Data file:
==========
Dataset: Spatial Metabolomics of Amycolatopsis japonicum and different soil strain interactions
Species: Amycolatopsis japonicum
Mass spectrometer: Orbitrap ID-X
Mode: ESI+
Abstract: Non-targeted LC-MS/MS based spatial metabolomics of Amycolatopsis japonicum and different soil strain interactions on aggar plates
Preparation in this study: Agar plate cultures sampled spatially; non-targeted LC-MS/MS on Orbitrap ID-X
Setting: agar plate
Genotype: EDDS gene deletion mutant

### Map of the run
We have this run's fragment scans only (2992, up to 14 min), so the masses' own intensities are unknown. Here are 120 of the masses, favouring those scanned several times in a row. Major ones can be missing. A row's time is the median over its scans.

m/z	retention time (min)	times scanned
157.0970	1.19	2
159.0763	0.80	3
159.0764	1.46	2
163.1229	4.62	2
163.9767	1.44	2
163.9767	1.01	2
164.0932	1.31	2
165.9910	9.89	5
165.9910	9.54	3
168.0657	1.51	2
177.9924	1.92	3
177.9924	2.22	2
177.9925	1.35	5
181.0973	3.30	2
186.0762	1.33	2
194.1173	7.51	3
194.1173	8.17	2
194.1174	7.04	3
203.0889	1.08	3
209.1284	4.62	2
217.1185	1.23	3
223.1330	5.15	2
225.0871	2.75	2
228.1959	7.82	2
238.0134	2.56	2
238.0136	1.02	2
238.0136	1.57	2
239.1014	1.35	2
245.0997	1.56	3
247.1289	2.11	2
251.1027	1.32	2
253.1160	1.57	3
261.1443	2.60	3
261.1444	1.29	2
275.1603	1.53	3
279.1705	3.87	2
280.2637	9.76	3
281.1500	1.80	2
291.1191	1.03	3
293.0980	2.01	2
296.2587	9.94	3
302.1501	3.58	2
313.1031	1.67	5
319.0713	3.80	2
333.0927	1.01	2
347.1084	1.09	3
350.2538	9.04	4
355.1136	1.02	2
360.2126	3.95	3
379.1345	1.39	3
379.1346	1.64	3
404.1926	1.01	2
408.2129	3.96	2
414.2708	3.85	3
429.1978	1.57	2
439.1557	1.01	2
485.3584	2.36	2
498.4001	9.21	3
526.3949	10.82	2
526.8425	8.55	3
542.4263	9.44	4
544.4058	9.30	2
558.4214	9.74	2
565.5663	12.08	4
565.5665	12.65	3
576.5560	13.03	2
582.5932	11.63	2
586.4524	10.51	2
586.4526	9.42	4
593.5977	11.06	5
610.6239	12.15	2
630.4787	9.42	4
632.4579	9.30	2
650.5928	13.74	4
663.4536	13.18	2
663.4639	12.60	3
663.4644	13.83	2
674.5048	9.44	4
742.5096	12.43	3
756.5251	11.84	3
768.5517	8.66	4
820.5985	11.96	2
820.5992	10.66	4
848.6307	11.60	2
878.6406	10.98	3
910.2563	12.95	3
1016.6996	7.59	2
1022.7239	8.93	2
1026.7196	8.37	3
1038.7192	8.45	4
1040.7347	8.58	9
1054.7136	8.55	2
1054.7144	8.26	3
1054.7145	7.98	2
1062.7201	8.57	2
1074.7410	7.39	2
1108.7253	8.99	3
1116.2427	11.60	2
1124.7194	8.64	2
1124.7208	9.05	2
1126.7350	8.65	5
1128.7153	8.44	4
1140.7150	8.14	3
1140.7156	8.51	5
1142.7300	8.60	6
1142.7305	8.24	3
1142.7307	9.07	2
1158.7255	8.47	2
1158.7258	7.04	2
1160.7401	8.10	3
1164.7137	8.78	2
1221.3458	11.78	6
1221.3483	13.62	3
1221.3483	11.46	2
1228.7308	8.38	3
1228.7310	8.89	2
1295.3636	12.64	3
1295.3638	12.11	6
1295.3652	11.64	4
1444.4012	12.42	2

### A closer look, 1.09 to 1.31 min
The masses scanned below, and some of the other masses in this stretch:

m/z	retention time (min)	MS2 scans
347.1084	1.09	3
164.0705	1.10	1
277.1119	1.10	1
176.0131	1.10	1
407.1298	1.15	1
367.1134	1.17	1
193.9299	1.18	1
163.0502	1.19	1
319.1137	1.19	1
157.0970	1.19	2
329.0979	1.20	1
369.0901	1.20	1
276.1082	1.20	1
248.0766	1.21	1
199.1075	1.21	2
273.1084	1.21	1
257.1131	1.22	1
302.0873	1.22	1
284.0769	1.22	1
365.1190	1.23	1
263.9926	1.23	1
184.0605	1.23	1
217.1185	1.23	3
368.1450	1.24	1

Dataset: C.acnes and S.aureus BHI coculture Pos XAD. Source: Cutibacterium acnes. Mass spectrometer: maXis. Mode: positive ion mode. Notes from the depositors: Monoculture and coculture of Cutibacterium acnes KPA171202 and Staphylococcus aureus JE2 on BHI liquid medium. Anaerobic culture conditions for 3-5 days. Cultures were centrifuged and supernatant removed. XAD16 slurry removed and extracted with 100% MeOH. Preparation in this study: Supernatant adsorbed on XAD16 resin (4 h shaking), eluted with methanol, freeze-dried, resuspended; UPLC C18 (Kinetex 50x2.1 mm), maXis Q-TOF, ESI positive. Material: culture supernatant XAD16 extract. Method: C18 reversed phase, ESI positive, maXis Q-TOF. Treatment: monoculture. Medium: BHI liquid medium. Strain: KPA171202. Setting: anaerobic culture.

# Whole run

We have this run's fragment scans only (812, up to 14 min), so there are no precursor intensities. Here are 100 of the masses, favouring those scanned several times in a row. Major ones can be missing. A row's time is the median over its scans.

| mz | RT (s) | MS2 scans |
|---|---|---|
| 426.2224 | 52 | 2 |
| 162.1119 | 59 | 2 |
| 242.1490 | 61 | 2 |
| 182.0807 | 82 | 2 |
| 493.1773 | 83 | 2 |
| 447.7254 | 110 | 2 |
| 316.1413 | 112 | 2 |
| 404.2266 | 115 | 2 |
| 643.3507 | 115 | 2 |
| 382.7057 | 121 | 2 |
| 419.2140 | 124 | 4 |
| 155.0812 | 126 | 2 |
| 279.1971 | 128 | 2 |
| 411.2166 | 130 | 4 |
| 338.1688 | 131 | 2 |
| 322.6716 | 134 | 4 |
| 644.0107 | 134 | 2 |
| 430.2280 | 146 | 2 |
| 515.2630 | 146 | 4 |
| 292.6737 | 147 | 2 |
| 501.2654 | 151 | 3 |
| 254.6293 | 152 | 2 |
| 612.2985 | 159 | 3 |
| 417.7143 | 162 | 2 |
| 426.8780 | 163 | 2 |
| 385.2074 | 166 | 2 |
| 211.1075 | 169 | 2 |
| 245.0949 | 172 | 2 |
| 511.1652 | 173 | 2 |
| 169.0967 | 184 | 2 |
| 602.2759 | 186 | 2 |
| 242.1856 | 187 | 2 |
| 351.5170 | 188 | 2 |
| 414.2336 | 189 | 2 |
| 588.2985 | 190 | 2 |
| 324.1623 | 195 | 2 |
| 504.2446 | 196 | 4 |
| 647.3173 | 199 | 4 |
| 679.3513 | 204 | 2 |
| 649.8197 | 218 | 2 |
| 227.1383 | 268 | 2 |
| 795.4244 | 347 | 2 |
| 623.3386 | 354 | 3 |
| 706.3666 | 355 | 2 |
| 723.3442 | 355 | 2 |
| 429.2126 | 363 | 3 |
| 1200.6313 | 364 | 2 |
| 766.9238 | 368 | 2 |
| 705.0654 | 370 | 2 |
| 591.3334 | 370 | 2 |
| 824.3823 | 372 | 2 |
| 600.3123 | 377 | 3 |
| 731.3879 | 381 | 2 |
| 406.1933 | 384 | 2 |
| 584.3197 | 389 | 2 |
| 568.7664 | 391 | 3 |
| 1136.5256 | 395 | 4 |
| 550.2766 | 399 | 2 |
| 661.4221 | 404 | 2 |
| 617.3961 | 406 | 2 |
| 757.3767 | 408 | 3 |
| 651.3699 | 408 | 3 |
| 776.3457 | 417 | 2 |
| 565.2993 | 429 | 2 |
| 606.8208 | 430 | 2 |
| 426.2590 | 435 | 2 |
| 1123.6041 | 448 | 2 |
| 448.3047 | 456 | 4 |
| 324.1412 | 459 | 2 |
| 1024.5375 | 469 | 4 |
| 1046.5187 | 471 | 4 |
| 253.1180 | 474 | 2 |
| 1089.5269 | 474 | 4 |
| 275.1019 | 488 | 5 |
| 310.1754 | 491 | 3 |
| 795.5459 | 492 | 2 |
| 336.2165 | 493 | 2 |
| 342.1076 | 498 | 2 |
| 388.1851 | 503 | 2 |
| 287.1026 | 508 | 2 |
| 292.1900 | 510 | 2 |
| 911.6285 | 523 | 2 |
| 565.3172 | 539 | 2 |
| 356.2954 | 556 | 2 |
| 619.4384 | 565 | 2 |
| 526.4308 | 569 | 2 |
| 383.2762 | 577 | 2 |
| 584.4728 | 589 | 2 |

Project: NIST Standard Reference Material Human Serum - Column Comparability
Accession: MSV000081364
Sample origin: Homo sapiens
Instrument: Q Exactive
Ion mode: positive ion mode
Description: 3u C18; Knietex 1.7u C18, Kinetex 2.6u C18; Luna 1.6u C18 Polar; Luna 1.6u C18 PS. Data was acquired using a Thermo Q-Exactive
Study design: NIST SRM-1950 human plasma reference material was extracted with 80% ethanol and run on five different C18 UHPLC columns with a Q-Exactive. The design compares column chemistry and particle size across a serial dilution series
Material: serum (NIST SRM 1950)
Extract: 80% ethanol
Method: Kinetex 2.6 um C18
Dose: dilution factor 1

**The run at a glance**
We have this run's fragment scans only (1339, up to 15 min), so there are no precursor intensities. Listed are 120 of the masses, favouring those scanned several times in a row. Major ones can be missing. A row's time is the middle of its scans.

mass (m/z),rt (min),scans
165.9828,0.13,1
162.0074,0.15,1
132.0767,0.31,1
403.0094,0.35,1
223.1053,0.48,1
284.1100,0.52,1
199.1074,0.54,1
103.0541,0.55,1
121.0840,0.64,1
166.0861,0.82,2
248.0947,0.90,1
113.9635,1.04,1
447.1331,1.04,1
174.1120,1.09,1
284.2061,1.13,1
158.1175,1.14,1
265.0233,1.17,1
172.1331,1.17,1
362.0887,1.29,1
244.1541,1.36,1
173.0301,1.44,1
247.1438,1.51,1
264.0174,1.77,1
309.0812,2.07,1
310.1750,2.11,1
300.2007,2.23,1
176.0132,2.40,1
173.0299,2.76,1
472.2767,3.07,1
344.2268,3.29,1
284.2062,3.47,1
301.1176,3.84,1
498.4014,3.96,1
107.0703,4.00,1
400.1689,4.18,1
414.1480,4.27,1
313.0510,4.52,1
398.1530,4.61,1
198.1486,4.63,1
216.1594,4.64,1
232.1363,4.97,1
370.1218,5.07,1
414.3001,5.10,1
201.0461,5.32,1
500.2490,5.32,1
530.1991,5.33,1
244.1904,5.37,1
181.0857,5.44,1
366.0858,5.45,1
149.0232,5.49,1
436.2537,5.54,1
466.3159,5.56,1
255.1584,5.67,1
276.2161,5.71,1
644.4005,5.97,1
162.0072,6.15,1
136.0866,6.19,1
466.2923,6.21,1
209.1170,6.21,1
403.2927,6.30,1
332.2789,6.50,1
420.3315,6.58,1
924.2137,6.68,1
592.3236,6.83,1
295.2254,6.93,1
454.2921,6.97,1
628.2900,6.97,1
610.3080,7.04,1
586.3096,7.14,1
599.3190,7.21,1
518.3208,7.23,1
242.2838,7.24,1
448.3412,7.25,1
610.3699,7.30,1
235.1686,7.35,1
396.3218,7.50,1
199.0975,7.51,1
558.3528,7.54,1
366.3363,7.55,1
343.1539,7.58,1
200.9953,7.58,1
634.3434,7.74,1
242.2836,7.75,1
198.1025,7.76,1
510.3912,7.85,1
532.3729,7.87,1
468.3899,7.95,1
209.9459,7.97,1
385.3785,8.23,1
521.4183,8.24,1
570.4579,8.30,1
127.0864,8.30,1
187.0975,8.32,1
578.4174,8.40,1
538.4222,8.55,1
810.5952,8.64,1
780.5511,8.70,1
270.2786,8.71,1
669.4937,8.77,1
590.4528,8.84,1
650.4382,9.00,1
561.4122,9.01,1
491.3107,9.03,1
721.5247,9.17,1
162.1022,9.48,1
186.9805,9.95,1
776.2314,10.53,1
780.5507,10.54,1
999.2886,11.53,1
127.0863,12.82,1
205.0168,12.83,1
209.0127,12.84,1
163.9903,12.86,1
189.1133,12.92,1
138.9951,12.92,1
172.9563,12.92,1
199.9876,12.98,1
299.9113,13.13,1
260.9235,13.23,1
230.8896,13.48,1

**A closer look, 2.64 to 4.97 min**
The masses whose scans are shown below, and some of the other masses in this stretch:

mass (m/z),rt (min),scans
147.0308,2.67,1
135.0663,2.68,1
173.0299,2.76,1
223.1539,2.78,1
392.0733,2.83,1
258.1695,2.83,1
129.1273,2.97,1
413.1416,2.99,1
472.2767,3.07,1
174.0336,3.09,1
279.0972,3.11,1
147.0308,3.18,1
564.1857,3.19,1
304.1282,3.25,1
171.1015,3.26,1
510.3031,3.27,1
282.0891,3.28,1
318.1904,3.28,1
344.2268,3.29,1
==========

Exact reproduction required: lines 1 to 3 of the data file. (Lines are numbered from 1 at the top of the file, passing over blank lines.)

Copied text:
Dataset: Spatial Metabolomics of Amycolatopsis japonicum and different soil strain interactions
Species: Amycolatopsis japonicum
Mass spectrometer: Orbitrap ID-X